`Rolling Stone Of Technology' To Debut

SAN JOSE, Calif. - Its publishers describe it variously as a "Vanity Fair for propeller heads" and the "Rolling Stone of technology."

To others, Wired magazine will simply be "the least boring computer magazine in the world."

Wired, which will reach newsstands nationwide the first week of January, is seeking to capture the elusive market formed by the convergence of computing, communications and the media, and characterized by recent events as Apple's Newton personal digital assistant, Kodak's Photo CD and the alliance of IBM with Time-Warner Inc.

In a publishing industry characterized by comparative, qualitative product reviews and promotional photos of computer look-alikes, the San Francisco magazine's format definitely will be unique. But with constraints on corporate advertising budgets, the success of a startup magazine today is anything but assured.

Wired's stories will provide a broad context for new digital technology, a critical look at the impact of this technology on culture and society and a forum for the information elite to share news and views, said Wired's founders Louis Rossetto and Jane Metcalfe.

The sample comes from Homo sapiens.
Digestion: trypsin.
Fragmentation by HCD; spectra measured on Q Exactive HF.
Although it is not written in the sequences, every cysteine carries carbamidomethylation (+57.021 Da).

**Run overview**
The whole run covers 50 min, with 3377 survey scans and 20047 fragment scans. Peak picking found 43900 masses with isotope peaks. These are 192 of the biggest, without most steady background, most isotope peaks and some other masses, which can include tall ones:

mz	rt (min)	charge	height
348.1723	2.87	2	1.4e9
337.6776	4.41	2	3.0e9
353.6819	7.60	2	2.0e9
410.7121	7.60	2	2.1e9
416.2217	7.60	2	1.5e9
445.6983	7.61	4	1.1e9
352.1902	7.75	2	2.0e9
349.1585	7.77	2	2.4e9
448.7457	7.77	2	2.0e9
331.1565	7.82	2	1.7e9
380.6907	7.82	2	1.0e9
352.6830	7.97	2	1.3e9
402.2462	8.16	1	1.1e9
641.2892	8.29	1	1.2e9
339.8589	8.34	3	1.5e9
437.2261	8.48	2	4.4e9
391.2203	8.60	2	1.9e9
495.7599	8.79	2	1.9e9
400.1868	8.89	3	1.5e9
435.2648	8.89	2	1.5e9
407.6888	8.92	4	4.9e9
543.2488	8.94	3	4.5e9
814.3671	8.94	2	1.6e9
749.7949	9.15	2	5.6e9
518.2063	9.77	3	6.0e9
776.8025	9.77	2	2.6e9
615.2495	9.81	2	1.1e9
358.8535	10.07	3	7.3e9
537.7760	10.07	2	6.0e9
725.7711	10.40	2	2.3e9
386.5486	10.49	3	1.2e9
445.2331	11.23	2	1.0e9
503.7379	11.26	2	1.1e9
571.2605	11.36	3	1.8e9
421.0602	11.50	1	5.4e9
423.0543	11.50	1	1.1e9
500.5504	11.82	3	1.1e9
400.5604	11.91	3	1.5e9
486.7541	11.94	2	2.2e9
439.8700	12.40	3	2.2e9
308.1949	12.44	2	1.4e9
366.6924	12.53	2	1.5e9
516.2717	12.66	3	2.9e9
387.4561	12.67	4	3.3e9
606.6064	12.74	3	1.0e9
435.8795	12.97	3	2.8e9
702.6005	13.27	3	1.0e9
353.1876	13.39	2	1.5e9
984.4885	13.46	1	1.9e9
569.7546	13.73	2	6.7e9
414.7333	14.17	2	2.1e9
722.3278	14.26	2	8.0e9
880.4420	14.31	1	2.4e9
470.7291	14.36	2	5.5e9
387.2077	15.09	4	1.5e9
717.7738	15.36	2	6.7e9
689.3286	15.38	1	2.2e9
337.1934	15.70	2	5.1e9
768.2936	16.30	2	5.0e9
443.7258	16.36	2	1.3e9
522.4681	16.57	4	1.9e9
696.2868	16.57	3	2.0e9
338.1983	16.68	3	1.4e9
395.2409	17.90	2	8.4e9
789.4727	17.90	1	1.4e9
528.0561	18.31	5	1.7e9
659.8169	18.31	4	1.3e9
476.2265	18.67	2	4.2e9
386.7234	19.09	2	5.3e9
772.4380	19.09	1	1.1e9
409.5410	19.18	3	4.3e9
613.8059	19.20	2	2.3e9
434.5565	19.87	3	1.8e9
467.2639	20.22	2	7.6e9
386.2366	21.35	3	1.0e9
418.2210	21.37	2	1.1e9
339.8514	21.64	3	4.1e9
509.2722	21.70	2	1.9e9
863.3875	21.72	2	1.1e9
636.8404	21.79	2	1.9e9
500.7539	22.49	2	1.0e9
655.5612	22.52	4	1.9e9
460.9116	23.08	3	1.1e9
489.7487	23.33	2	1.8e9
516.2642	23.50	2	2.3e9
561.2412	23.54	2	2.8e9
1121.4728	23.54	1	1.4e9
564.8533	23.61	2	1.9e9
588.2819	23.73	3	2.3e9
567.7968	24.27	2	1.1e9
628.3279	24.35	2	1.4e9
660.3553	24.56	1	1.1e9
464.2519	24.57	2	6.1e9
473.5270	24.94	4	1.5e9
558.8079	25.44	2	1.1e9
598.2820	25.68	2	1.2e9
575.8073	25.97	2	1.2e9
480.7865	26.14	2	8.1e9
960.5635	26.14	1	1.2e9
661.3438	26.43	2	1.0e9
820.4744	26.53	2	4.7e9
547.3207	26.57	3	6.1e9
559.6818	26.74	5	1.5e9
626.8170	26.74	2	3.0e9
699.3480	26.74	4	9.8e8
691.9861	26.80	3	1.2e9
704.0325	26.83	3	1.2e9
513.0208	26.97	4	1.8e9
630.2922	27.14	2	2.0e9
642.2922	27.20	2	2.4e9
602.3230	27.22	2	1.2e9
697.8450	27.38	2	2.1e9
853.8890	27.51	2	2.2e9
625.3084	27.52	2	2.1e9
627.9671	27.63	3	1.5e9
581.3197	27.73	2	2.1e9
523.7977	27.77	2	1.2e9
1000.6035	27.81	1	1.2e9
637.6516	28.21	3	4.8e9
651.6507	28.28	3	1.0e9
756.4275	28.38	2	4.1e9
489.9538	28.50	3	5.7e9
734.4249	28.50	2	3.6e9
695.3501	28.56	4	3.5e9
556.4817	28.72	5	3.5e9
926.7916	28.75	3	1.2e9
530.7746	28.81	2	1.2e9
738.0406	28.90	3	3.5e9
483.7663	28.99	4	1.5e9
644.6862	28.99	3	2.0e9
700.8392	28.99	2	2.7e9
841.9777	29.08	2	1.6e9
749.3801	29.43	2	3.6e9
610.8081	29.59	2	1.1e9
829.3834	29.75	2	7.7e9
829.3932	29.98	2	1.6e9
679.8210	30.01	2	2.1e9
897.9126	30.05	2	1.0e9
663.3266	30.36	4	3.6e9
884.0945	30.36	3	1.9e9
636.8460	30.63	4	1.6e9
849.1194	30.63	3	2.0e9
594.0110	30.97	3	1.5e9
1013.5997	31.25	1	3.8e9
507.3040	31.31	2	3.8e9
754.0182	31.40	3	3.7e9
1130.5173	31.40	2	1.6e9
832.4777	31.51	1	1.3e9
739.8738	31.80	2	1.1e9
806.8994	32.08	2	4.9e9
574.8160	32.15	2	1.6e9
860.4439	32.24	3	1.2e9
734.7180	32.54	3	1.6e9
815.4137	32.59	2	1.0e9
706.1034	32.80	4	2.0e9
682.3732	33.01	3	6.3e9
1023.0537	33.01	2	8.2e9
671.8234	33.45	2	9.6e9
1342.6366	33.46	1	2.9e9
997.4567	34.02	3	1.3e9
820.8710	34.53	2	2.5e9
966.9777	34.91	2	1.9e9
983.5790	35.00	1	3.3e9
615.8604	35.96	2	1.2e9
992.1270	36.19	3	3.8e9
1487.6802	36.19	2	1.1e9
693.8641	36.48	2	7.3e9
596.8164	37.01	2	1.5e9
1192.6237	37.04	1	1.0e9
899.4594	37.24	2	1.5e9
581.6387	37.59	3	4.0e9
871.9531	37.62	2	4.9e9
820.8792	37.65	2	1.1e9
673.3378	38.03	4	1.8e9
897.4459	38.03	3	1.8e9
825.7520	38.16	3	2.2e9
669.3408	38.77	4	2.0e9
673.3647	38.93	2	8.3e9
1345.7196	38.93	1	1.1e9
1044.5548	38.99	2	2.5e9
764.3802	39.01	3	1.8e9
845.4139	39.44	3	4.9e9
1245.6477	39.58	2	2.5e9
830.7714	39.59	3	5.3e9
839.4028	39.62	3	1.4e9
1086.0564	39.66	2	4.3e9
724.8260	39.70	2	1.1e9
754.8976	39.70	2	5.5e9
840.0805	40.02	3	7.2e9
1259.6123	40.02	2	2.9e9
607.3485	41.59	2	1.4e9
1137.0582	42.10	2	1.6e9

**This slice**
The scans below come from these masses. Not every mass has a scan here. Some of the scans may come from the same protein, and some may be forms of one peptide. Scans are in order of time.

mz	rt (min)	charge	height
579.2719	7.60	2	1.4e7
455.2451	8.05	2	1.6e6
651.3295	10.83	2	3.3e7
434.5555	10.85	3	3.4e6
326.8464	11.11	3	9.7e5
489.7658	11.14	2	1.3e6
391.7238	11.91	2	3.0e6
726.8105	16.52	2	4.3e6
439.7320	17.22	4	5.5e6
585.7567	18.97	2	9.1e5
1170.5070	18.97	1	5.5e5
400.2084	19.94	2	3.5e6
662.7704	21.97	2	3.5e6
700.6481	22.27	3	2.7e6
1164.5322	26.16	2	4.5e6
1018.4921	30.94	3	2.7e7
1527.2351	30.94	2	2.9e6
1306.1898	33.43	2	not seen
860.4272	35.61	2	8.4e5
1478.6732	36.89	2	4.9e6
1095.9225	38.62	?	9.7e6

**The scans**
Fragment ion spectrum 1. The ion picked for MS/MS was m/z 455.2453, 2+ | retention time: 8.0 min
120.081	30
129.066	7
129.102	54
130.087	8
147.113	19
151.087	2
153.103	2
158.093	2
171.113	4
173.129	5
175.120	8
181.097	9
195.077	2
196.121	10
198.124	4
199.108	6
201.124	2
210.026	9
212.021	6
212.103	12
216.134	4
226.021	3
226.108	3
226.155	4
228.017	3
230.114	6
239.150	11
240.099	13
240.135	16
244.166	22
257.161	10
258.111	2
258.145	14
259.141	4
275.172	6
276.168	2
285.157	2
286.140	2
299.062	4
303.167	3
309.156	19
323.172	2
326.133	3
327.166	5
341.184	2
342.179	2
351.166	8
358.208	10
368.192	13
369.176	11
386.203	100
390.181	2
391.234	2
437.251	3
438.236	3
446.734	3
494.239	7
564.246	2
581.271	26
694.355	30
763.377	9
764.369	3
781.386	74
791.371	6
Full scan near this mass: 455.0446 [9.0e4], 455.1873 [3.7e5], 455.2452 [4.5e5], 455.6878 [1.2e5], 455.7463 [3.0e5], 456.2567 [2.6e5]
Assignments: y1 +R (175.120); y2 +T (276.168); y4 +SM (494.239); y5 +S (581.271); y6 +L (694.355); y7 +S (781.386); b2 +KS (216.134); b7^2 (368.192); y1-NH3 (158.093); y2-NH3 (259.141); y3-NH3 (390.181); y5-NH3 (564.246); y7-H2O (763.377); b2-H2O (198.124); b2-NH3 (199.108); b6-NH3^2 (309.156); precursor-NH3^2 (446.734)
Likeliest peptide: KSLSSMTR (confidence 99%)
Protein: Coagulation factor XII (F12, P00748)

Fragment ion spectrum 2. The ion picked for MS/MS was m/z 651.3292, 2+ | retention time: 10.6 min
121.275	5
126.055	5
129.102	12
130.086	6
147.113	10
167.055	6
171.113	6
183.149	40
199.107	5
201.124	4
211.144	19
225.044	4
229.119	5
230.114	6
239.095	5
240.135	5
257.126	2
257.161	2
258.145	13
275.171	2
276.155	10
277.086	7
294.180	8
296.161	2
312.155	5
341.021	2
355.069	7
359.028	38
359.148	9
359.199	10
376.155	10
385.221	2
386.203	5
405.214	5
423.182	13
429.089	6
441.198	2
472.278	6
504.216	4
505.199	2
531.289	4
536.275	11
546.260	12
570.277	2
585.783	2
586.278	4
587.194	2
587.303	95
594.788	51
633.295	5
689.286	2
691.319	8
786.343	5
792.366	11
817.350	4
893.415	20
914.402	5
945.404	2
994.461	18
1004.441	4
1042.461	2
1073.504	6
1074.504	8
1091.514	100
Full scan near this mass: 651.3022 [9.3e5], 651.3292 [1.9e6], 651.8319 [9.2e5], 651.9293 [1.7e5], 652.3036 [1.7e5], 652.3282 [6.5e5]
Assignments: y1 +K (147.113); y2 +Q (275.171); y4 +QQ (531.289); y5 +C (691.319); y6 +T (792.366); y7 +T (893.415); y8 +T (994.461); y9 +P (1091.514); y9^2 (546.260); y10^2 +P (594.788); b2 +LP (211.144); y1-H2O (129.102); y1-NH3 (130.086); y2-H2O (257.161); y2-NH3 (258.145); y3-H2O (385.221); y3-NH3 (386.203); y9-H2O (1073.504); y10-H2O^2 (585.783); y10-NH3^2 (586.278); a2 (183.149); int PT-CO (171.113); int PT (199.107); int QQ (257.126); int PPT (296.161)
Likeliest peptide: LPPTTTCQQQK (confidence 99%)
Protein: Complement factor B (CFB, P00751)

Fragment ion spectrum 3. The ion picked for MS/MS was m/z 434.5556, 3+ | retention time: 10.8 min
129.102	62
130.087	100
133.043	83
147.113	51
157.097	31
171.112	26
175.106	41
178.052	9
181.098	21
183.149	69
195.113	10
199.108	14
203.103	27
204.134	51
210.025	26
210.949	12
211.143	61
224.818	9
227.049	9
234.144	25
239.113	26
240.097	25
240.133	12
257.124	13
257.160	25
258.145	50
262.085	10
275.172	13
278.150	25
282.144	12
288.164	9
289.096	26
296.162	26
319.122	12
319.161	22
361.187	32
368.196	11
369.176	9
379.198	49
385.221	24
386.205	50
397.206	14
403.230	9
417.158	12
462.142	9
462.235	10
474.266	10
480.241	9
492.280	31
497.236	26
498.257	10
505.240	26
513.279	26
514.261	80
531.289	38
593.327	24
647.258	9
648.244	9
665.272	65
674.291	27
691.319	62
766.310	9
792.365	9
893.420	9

"If Rolling Stone covered music the way computer magazines cover the information society, it would be full of stories about amps and wah-wah pedals," said Rossetto, Wired's editor and co-publisher.

Rossetto and Metcalfe say their new magazine will appeal to early adopters of technology, the same ones who buy high-tech cars, wide-screen televisions and cellular phones. It won't have any product reviews and only one regular columnist: Nicholas Negroponte, director of MIT's Media Lab and the spiritual leader of the so-called digital revolution.

Negroponte's involvement goes beyond being a regular contributor. He was the magazine's first outside investor. Wired's only other outside investor is Charlie Jackson, founder of Silicon Beach Software, a software company.